A list of users’ needs, with respect to current human-machine systems, is summarized in Table II. These needs highlight the fact that current interaction modality involves significant effort from users, particularly from vulnerable ones, which often results in additional stress for workers. A simplification of this interaction, by means of guidance in procedural tasks and easy-to-use interaction modes, must be achieved. The first set of requirements derived from these users’ needs is listed in the left column of Table I and translates users’ needs to technical hints for design to improve traditional approaches to interaction.

Note that these technical requirements are applicable to any inclusive interaction system and do not depend on the previously described use cases, though they have been derived from specific users’ needs that are related to the use cases described in this article. Additionally, these users’ needs have been developed as additional requirements to overcome the limitations of traditional systems, and they are not the only technical requirements to consider in the system’s design (e.g., task-specific requirements and safety requirements).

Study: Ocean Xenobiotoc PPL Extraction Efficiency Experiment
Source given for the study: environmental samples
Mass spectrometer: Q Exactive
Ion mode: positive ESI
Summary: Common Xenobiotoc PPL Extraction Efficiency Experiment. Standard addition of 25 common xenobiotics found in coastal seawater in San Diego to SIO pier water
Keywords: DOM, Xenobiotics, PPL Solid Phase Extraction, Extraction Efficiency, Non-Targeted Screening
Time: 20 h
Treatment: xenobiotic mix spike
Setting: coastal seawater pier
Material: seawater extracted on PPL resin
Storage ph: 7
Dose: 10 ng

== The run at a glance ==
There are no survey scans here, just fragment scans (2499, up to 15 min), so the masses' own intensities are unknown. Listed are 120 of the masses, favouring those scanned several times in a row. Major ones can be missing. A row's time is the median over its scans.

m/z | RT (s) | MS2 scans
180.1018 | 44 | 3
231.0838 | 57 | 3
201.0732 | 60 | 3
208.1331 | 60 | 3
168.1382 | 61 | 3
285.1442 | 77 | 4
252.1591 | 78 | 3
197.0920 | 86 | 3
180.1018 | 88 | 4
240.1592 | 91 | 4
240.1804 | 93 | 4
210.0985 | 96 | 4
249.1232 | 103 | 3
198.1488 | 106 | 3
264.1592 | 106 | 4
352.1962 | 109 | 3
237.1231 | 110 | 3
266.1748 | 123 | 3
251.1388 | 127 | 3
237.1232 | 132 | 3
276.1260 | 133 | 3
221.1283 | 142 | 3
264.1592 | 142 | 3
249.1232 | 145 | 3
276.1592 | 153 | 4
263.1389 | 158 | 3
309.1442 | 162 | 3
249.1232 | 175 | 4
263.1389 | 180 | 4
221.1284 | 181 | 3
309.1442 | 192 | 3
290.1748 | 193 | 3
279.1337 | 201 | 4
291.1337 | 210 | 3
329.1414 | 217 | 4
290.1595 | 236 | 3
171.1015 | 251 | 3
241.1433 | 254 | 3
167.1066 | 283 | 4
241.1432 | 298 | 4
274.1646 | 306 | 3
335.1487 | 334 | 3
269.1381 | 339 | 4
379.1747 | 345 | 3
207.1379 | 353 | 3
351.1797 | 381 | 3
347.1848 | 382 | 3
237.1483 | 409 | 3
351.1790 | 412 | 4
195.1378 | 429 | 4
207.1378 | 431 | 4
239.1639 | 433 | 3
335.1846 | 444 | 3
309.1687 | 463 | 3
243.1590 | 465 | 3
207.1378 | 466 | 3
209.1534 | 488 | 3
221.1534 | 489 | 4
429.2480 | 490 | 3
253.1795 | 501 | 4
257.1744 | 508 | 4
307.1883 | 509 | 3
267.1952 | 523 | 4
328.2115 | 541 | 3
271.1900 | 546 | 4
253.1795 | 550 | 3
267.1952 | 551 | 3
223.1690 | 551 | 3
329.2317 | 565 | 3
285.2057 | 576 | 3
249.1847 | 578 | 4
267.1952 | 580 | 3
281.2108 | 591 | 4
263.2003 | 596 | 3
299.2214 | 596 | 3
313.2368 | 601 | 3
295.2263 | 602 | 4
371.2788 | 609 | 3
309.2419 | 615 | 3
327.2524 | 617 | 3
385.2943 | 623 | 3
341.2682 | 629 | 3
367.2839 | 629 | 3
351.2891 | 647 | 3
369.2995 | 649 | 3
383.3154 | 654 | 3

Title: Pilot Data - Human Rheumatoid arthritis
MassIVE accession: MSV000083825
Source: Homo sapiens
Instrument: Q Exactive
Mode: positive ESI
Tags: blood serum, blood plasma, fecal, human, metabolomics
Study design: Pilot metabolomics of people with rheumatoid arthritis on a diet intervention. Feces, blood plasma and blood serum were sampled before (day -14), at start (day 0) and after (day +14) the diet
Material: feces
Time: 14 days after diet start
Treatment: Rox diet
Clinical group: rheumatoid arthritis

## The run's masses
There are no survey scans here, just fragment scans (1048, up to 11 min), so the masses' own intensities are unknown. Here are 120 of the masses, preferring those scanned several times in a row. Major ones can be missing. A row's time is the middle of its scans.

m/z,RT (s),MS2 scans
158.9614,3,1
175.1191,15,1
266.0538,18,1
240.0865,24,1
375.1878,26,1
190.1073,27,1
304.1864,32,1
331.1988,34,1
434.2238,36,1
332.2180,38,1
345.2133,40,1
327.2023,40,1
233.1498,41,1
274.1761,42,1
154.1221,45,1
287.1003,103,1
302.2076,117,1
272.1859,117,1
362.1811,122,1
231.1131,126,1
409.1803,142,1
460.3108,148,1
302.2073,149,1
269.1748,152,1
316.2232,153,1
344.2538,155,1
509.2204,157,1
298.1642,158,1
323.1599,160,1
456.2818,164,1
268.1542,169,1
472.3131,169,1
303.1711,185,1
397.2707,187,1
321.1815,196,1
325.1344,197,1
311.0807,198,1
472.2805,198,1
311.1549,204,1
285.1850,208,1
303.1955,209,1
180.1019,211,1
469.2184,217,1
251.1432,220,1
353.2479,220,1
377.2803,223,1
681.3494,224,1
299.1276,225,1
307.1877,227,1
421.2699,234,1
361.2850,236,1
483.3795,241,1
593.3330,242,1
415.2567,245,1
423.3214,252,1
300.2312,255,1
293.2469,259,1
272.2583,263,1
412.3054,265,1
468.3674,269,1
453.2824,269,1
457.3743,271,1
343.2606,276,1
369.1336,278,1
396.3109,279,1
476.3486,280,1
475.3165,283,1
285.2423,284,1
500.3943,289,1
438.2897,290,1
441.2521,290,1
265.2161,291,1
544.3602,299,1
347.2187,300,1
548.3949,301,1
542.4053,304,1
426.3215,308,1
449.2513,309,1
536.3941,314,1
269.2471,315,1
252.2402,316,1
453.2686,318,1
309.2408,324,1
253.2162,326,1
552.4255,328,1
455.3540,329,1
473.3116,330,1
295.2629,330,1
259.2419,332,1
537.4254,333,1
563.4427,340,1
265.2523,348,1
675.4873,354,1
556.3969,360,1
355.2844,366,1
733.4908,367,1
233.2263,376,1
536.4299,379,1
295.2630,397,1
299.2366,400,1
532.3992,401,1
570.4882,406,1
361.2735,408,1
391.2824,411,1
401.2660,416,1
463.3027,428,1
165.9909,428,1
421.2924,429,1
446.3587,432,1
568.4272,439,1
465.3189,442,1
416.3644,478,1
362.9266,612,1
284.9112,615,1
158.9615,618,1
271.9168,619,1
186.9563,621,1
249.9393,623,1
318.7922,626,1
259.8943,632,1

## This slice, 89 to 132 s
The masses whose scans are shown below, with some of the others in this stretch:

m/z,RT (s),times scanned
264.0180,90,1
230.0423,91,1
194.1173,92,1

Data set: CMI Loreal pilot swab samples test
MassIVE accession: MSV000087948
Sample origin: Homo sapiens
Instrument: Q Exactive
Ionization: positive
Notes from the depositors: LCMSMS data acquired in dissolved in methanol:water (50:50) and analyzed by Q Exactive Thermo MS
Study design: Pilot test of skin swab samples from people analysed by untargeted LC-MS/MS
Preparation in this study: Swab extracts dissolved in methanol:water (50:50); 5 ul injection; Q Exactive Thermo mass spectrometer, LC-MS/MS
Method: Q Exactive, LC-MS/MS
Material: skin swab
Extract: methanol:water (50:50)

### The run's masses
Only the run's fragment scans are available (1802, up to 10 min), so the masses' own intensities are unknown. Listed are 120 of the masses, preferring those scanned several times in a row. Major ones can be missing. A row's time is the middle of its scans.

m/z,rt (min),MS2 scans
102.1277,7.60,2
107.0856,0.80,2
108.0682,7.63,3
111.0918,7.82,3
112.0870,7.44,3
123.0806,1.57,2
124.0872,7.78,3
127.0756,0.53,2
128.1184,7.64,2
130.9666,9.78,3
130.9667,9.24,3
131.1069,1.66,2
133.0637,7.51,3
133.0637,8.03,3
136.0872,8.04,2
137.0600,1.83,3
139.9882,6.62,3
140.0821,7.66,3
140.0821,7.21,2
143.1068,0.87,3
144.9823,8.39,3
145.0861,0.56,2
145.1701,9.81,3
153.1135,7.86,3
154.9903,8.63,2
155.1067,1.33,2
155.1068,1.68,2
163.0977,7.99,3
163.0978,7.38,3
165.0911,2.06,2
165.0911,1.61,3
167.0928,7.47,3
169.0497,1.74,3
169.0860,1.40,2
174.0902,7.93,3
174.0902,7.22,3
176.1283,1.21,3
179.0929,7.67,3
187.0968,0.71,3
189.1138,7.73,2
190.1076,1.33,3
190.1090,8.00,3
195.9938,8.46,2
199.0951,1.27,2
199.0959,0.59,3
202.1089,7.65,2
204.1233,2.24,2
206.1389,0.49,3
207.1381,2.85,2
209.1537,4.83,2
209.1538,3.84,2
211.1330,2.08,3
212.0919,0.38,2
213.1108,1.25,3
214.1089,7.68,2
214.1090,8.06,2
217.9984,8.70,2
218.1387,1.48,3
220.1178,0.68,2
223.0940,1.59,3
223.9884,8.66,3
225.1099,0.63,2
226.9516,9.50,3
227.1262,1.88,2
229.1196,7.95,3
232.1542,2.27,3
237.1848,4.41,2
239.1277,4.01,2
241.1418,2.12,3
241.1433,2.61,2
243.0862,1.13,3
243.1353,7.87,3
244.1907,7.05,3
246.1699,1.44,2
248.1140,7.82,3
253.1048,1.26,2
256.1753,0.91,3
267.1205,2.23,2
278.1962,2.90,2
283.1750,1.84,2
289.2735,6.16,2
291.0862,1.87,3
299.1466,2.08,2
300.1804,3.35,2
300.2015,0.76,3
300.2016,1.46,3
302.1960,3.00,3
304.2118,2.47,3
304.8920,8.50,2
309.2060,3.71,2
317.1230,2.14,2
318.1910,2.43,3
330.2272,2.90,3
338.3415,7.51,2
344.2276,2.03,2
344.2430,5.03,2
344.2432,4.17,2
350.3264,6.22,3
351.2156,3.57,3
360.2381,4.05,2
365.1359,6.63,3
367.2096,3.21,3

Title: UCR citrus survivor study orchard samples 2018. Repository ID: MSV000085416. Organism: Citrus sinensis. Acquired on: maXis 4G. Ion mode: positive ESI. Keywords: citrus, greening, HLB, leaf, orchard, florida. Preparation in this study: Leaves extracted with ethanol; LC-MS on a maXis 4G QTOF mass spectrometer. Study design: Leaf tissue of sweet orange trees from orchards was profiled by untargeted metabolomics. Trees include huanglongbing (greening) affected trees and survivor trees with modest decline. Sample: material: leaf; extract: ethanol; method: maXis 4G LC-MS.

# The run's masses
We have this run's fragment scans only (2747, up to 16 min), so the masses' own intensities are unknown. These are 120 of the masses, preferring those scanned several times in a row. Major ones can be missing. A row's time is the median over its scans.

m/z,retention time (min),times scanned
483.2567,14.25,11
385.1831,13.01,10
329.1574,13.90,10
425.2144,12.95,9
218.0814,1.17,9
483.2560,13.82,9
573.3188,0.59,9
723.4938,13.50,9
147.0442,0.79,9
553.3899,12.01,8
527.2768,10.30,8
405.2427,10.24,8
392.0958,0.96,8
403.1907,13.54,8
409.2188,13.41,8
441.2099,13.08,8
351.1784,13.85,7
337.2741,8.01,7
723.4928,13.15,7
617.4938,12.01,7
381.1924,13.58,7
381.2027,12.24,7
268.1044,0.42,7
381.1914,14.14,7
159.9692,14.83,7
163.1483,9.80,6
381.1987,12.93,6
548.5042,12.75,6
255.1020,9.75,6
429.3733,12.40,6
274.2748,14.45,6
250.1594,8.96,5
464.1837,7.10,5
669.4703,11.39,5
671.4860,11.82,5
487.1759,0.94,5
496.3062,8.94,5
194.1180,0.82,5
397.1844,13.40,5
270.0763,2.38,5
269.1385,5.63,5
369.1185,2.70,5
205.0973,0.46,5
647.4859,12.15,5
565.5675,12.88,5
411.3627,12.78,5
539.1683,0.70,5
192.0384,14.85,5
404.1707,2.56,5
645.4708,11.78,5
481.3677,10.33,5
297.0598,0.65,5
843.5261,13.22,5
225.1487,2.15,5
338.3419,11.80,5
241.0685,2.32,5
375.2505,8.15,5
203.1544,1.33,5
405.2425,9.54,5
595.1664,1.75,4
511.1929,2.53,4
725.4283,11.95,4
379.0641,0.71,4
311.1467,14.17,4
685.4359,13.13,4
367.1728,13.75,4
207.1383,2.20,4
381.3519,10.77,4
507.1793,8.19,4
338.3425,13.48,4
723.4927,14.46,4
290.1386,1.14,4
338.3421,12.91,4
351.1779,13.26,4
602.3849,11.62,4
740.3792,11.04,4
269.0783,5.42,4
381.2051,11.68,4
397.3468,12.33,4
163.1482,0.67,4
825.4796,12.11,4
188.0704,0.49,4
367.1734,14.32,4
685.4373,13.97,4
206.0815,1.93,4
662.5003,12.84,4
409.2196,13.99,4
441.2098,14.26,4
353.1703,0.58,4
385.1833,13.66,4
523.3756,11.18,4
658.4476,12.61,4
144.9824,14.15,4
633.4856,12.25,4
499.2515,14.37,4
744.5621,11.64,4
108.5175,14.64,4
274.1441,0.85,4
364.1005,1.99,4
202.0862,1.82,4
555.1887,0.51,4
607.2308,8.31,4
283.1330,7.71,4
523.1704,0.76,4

I-B ELSI Requirements

In addition to the technical requirements obtained from the use cases, other design recommendations are derived from the analysis of ELSIs related to the use of an adaptive MATE human–machine system. This analysis helps to define the ELSI requirements. To develop an ELSI concept related to the design of smart interaction systems for automated production machines, we have combined a model for the ethical evaluation of sociotechnical arrangements (MEESTAR) [20], which considers ethical problems, and the context-specific legal issues for occupational systems, as well as societal needs of the vulnerable users [19].